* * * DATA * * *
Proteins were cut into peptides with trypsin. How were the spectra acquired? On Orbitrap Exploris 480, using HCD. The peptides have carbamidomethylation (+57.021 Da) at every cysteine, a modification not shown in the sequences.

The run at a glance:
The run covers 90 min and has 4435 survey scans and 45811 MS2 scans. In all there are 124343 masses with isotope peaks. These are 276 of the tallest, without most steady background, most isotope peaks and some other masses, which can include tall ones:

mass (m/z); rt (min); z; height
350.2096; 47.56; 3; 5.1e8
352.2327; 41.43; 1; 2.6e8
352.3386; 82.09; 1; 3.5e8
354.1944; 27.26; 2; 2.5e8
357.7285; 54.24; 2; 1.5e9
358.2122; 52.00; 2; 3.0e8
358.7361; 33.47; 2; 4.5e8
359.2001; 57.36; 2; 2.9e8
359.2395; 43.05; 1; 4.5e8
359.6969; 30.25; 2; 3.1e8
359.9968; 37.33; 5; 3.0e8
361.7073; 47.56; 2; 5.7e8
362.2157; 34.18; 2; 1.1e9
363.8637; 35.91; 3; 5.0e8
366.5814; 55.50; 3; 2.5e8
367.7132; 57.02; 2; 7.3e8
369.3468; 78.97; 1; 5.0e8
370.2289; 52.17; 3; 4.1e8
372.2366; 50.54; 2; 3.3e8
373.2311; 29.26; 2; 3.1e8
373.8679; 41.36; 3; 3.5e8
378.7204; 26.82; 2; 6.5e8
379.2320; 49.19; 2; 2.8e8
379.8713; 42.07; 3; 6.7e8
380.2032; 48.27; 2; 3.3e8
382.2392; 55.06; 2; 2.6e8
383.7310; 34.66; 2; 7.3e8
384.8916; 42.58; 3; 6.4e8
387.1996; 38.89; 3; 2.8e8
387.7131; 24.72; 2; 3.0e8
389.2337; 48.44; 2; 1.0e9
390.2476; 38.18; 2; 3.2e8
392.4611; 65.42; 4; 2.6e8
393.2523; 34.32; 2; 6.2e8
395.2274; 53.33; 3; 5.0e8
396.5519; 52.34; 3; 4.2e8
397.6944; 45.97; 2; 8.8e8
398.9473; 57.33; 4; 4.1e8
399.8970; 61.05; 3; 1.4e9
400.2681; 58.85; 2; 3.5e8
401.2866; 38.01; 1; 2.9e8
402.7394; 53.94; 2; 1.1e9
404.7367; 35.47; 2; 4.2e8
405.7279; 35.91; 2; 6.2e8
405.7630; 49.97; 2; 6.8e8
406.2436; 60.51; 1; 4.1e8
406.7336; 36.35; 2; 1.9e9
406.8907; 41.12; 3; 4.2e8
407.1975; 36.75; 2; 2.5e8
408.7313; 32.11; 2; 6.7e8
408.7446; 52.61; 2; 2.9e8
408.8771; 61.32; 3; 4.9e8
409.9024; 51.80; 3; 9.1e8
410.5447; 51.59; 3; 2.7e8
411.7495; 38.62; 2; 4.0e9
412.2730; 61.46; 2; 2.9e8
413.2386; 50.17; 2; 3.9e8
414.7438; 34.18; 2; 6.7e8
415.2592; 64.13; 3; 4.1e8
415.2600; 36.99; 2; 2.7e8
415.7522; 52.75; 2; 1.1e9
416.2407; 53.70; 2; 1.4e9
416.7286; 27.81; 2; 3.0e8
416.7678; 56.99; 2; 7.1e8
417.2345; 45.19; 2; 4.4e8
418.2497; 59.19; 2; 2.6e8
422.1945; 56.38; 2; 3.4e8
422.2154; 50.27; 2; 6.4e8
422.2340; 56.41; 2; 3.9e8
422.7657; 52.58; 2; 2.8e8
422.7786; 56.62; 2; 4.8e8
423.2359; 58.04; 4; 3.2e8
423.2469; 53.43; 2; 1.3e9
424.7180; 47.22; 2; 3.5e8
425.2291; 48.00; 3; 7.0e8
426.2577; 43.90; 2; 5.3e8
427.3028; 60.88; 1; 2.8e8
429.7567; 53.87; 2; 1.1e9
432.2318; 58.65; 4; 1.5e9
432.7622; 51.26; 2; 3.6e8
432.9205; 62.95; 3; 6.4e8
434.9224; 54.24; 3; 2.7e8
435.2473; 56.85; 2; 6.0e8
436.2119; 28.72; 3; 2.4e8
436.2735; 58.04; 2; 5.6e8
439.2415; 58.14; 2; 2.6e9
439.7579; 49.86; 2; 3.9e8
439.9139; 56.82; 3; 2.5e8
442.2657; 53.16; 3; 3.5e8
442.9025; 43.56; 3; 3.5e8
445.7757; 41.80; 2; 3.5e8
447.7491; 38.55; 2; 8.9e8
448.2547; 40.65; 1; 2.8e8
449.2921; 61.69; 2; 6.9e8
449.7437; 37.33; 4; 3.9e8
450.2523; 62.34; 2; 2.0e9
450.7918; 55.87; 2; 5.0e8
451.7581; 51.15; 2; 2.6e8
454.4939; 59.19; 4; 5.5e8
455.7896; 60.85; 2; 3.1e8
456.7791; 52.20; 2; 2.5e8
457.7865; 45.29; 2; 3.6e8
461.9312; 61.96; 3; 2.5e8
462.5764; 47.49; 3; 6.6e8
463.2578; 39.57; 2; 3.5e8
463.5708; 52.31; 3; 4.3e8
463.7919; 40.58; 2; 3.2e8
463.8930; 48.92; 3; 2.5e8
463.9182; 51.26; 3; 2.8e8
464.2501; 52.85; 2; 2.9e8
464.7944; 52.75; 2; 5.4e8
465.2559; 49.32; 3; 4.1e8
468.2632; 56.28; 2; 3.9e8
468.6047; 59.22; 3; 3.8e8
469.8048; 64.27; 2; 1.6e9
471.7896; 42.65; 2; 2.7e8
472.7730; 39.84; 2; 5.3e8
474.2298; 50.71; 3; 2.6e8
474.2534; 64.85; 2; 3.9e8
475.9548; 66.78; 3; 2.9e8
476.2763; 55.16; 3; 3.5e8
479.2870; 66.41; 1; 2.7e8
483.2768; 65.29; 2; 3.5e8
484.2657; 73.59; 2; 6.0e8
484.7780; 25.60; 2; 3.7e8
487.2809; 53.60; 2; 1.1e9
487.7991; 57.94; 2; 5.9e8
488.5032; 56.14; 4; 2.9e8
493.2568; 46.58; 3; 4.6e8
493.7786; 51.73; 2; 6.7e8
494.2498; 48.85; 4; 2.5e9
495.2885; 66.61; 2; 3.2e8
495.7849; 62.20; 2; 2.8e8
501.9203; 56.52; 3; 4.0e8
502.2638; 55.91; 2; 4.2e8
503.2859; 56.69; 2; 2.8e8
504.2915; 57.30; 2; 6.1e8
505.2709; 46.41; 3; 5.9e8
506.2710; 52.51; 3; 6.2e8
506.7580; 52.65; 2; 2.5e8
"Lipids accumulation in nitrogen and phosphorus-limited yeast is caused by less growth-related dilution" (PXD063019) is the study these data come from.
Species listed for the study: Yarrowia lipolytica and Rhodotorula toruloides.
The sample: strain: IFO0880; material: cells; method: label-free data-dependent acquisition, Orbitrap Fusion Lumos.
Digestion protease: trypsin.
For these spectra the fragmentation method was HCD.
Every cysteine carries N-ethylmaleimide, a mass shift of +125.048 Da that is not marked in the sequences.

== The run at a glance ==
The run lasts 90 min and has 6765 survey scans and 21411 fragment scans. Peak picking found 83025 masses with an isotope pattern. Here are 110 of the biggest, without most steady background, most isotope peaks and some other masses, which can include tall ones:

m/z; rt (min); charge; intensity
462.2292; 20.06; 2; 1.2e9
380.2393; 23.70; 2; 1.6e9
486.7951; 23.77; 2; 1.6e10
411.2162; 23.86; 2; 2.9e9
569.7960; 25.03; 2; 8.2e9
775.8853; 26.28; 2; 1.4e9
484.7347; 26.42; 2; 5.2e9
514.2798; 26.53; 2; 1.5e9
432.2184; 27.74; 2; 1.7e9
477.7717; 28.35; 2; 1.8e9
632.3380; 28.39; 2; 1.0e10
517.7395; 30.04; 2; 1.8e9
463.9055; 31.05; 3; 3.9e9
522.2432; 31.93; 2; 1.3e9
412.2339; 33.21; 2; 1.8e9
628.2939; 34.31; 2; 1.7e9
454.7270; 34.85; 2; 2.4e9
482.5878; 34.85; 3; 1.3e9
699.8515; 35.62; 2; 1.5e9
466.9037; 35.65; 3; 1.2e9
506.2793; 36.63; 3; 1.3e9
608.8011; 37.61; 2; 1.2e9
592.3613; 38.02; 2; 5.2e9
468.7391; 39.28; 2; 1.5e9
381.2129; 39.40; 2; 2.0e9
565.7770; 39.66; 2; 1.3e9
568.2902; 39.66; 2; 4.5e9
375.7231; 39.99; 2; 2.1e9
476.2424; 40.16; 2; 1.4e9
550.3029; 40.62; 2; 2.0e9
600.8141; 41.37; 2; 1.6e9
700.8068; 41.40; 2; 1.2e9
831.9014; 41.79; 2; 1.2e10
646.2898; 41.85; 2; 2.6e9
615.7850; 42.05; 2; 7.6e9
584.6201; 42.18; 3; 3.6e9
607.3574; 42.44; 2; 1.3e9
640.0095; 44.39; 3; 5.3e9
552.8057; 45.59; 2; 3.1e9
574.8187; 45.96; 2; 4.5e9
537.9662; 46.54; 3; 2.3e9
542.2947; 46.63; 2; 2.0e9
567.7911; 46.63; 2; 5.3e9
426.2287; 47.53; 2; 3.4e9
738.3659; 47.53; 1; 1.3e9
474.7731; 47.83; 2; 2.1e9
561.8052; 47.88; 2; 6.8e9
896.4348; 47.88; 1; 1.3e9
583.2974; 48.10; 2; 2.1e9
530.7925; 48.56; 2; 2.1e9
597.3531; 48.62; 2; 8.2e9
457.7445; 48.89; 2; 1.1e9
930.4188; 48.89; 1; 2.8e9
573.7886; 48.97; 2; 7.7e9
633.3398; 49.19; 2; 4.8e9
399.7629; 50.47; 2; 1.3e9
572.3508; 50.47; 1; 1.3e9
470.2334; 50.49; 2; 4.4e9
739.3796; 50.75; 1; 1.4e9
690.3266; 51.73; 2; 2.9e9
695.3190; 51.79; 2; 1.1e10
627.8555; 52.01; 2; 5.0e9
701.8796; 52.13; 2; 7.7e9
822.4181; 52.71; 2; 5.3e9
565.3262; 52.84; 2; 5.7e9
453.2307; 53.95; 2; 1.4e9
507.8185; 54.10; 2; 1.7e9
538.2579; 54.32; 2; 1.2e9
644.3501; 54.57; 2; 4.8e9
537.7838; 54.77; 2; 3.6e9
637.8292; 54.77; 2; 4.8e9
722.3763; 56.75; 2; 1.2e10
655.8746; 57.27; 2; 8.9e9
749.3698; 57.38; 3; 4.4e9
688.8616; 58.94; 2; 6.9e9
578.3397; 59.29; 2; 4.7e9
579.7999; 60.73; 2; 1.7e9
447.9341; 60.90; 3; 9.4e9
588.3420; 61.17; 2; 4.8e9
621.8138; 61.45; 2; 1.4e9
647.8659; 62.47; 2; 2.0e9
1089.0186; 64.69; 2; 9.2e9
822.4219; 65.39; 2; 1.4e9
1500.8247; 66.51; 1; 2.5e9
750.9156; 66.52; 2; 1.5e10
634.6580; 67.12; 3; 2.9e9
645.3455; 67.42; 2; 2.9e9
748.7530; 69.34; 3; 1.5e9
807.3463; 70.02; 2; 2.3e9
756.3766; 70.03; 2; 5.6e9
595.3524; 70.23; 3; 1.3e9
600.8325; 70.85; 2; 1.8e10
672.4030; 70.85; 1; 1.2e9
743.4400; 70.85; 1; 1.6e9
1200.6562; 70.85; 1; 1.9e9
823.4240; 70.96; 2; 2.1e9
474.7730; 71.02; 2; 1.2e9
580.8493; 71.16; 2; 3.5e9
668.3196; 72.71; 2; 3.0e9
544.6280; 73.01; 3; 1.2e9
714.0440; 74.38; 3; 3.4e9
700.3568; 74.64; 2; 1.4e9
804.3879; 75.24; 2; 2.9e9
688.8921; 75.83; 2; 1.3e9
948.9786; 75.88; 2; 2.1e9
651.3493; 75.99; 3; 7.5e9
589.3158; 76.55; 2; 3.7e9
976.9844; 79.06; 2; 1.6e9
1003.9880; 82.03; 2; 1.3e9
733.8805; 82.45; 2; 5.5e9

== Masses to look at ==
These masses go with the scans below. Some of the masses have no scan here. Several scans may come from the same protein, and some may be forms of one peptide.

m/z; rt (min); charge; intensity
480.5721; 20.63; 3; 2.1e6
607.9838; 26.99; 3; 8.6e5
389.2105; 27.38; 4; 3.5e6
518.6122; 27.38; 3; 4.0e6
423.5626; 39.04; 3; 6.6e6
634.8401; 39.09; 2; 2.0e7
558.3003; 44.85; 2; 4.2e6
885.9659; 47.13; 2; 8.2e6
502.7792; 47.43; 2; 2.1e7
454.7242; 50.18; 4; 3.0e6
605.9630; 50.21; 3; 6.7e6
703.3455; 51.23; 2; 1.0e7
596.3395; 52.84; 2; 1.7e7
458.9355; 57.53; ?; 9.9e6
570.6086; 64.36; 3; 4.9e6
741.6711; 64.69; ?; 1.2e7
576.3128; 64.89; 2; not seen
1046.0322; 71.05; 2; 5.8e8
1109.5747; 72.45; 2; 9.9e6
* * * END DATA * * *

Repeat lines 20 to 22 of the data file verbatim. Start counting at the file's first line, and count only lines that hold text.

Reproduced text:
367.7132; 57.02; 2; 7.3e8
369.3468; 78.97; 1; 5.0e8
370.2289; 52.17; 3; 4.1e8